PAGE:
Wonderfully easy game to get into, bringing rapid enjoyment and great addictiveness. The lack of movement control may frustrate some players but it lets you have more variety in the type of shots you can play. The smash, in particular, is great. The players' movement is occasionally a bit crude, but this isn't very noticeable because of the flowing manner in which the computer moves you around the court. The size of the sprites and the way the picture scrolls more than make up for this.


This proves to be an easier game to get into than the great Matchpoint, as the computer does all the running, and you only have to time the shot. But although this offers a good deal of scope for varied play, I would prefer to have fuller control over the player. The animation quality of the impressively large, effeminate sprites is marred by occasional puppet-like actions whilst running. Even so, the game has a pleasant atmosphere and a really good feel to it.


Graphically, this game has some excellent touches like the ball increasing in size as it's thrown or hit high, and the McEnroe grimaces the players make after playing a winning (or losing) shot. The players' serves are superbly animated, but they look a little silly walking down the court. Sound is good, with great ball and racquet noises, plus a jingle when you win a game. But the crowd sounds feeble. This is certainly a great tennis game, although overall I think Matchpoint still offers more challenging play.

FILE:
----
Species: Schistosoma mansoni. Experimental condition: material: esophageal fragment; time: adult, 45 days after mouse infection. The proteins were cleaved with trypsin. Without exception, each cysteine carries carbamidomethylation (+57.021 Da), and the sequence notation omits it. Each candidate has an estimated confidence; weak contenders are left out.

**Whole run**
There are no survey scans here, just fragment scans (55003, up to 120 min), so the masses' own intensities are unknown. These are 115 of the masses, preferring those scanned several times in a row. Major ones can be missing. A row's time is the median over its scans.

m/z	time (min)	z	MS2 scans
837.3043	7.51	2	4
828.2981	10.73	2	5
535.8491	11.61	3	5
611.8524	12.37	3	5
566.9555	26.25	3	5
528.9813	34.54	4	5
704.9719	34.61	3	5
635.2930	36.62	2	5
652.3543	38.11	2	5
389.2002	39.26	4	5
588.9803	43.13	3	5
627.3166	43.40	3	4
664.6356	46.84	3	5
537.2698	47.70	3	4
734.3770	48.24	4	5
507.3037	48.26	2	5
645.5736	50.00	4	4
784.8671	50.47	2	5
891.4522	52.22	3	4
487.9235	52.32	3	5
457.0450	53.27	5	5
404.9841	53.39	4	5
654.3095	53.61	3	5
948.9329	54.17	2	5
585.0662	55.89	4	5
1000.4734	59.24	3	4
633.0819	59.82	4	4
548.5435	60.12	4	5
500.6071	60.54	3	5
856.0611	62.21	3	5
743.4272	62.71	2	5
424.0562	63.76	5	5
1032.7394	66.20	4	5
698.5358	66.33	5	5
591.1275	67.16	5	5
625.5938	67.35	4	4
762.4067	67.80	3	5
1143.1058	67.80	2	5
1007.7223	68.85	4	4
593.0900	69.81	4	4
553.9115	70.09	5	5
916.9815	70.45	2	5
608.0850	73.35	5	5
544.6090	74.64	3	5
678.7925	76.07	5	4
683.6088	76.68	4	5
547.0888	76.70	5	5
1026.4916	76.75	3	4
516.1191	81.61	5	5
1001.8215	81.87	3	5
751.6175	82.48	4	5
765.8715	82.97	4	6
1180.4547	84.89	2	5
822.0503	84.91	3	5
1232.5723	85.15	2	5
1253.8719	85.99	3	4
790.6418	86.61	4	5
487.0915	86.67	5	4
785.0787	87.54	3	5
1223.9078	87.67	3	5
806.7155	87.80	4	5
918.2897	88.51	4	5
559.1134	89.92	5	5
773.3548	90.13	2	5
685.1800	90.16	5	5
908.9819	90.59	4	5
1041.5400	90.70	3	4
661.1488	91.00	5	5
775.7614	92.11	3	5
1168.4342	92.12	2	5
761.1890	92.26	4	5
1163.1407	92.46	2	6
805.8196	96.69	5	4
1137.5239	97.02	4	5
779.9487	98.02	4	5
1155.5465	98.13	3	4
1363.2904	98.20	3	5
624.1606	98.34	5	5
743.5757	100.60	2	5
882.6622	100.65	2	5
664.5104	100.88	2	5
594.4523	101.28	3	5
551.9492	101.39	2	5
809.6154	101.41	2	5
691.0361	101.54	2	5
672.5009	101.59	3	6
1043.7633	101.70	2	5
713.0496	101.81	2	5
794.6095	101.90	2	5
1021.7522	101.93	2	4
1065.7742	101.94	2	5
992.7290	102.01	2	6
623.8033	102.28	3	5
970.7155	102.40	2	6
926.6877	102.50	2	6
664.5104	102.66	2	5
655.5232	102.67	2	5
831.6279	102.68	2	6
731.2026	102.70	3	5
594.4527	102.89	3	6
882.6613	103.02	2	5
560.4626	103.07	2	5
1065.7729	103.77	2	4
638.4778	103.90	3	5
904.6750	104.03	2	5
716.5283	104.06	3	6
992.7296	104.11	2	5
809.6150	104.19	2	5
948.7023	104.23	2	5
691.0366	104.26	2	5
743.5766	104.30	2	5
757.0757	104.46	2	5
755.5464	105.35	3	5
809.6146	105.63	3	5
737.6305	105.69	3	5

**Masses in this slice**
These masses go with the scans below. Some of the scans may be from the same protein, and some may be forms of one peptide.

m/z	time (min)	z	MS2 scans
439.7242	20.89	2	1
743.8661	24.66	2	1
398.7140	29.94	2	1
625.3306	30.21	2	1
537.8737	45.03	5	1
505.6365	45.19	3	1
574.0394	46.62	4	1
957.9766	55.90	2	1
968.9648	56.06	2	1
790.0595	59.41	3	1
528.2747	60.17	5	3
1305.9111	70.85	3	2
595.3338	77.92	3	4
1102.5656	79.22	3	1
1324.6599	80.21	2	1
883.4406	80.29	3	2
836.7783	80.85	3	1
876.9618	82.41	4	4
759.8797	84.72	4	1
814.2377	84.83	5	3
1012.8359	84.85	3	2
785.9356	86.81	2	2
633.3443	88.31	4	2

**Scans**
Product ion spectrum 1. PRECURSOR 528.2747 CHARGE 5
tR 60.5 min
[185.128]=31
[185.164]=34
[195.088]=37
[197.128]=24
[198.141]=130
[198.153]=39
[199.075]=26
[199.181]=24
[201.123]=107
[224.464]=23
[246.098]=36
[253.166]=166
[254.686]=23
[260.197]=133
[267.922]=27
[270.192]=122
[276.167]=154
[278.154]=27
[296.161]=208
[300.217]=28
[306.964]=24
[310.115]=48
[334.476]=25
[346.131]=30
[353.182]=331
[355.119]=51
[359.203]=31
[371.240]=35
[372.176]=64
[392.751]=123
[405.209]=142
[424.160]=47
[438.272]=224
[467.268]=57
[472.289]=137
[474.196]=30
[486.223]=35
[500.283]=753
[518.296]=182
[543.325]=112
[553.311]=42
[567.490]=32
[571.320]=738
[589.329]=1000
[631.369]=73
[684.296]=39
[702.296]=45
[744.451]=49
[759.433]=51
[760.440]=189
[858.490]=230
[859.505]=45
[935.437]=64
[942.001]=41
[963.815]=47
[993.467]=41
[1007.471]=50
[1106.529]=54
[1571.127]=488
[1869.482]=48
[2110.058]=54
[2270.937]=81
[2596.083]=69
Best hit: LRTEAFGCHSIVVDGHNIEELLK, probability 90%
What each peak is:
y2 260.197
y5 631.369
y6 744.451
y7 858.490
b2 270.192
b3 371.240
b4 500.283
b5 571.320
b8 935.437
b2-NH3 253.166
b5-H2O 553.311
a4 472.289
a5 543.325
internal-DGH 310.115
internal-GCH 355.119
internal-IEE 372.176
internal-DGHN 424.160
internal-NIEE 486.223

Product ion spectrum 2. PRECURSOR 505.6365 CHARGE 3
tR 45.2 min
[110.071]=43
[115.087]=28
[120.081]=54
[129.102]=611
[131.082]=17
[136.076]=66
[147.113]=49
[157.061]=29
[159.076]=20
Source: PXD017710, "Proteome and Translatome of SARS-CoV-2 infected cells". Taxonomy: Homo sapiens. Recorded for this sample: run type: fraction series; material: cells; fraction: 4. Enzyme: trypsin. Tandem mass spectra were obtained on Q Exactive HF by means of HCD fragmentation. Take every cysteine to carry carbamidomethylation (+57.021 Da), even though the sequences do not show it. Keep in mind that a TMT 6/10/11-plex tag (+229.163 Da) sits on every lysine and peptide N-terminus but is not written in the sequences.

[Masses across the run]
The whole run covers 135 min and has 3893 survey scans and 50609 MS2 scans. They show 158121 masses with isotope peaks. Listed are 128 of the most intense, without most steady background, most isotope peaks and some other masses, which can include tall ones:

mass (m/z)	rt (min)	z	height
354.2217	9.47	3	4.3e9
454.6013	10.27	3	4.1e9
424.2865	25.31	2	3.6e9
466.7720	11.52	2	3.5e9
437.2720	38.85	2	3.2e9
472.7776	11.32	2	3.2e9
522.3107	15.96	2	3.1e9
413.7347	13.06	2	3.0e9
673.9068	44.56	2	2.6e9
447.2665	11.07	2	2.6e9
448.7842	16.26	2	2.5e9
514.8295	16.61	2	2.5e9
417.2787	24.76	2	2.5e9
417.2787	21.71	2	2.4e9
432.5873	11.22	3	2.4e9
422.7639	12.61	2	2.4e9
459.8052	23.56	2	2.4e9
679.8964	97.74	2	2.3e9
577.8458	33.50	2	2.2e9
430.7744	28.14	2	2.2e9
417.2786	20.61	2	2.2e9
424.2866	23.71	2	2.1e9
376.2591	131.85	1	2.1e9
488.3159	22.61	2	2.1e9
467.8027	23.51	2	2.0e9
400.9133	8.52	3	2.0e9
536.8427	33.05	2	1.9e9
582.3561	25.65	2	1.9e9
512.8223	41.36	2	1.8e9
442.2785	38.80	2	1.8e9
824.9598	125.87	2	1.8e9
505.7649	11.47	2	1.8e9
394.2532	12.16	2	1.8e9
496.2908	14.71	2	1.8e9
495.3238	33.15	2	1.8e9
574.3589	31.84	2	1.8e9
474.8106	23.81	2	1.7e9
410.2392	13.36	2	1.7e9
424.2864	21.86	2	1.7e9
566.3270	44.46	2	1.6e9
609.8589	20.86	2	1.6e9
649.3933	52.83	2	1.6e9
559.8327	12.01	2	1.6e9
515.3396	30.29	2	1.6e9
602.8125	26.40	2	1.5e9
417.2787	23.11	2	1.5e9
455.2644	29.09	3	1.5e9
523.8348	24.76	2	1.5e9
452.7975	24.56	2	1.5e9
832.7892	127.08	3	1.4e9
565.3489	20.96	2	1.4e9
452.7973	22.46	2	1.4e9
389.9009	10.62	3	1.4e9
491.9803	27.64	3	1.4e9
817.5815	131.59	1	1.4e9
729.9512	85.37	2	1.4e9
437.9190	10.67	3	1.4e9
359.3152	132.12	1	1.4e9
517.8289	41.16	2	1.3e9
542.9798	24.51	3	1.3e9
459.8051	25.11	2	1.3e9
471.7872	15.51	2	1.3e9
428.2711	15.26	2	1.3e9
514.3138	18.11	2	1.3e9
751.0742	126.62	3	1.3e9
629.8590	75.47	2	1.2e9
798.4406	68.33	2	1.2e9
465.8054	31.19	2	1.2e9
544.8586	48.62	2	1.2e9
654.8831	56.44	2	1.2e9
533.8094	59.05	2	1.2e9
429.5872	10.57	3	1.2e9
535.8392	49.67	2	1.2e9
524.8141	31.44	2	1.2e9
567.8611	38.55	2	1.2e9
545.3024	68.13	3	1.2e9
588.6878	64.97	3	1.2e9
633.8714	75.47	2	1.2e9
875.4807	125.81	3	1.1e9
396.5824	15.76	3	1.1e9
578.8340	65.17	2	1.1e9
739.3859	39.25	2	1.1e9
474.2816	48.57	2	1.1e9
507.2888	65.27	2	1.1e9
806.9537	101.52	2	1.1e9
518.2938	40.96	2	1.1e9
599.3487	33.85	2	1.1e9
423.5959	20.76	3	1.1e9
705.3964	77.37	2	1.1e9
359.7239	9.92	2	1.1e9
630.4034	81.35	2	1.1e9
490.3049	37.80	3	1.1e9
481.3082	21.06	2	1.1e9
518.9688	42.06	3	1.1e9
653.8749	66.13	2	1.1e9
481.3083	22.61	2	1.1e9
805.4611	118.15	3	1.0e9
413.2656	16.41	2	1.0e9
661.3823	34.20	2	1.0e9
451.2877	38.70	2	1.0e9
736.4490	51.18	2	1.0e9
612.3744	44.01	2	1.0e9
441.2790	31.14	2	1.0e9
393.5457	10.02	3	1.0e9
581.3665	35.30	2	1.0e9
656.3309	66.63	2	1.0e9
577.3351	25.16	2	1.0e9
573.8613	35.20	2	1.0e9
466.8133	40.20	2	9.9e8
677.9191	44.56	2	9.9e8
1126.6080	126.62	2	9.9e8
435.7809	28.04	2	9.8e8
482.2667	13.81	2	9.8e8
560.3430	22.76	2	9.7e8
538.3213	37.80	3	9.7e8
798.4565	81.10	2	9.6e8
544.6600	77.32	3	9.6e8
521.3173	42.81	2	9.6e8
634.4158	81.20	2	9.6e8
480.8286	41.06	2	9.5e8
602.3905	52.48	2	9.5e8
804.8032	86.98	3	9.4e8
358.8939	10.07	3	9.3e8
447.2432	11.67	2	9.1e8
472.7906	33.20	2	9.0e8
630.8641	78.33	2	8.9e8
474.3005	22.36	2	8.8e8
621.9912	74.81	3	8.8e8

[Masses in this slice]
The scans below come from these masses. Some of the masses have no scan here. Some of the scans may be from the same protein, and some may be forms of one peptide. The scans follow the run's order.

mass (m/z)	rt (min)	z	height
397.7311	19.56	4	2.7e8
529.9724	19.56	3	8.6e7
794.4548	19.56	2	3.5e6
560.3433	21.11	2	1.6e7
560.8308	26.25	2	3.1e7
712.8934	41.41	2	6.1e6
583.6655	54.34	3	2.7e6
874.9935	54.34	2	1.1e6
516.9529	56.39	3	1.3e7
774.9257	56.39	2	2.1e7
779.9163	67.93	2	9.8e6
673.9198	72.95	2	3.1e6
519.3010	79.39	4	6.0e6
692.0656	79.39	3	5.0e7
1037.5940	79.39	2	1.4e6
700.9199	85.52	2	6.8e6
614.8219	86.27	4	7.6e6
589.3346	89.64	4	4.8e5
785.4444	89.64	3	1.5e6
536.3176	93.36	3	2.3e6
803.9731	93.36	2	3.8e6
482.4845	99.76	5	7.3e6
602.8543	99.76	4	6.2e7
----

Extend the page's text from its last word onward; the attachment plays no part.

Timing Your Shots

The key to On-Court Tennis is timing. You have to allow for the significant amount of time it takes for your player to take his back-swing and then play the shot.

When you first play the game, you're likely to miss every ball (and also serve piles of double faults). But once your mind slips into the rhythm of the game, you not only make contact every time, you also start using the timing to direct your shots and make winning plays.

Try this, for example. Serve wide to the left of the left-hand court, drawing your opponent out to the sidelines to make his return. If you're playing on grass, and your player is 'John', he will now almost certainly move to the net for a volley. If you delay the shot for a fraction of a second, the racquet swings late and the ball angles gloriously into the open right court.

Once you've got properly into the swing of things, the timing gives the game a superb authentic feel. Hit a smash too late and it rockets into the net, swing early on the serve and the ball will be long. Get it right and pow, what a shot!

Look out for some electrifying rallies with both players at the net. To avoid being passed, you have to act only a fraction of a second after the computer's played its shot. Just like the real thing.


Presentation 81%
Clear instructions and four opponents to choose from.

Originality 38%
Preceeded by two other tennis games.

Graphics 69%
Large, but chunky players on scrolling court. Amusing touches.

Hookability 88%
Automatic player movement helps you get into it. Great tennis feel.

Sound 66%
Good racquet and ball noises and a title tune.

Lastability 85%
As you improve, so does the computer opponent!

Value For Money 80%
Unfortunately £3 more than Matchpoint, but still a terrific simulation.

Overall 72%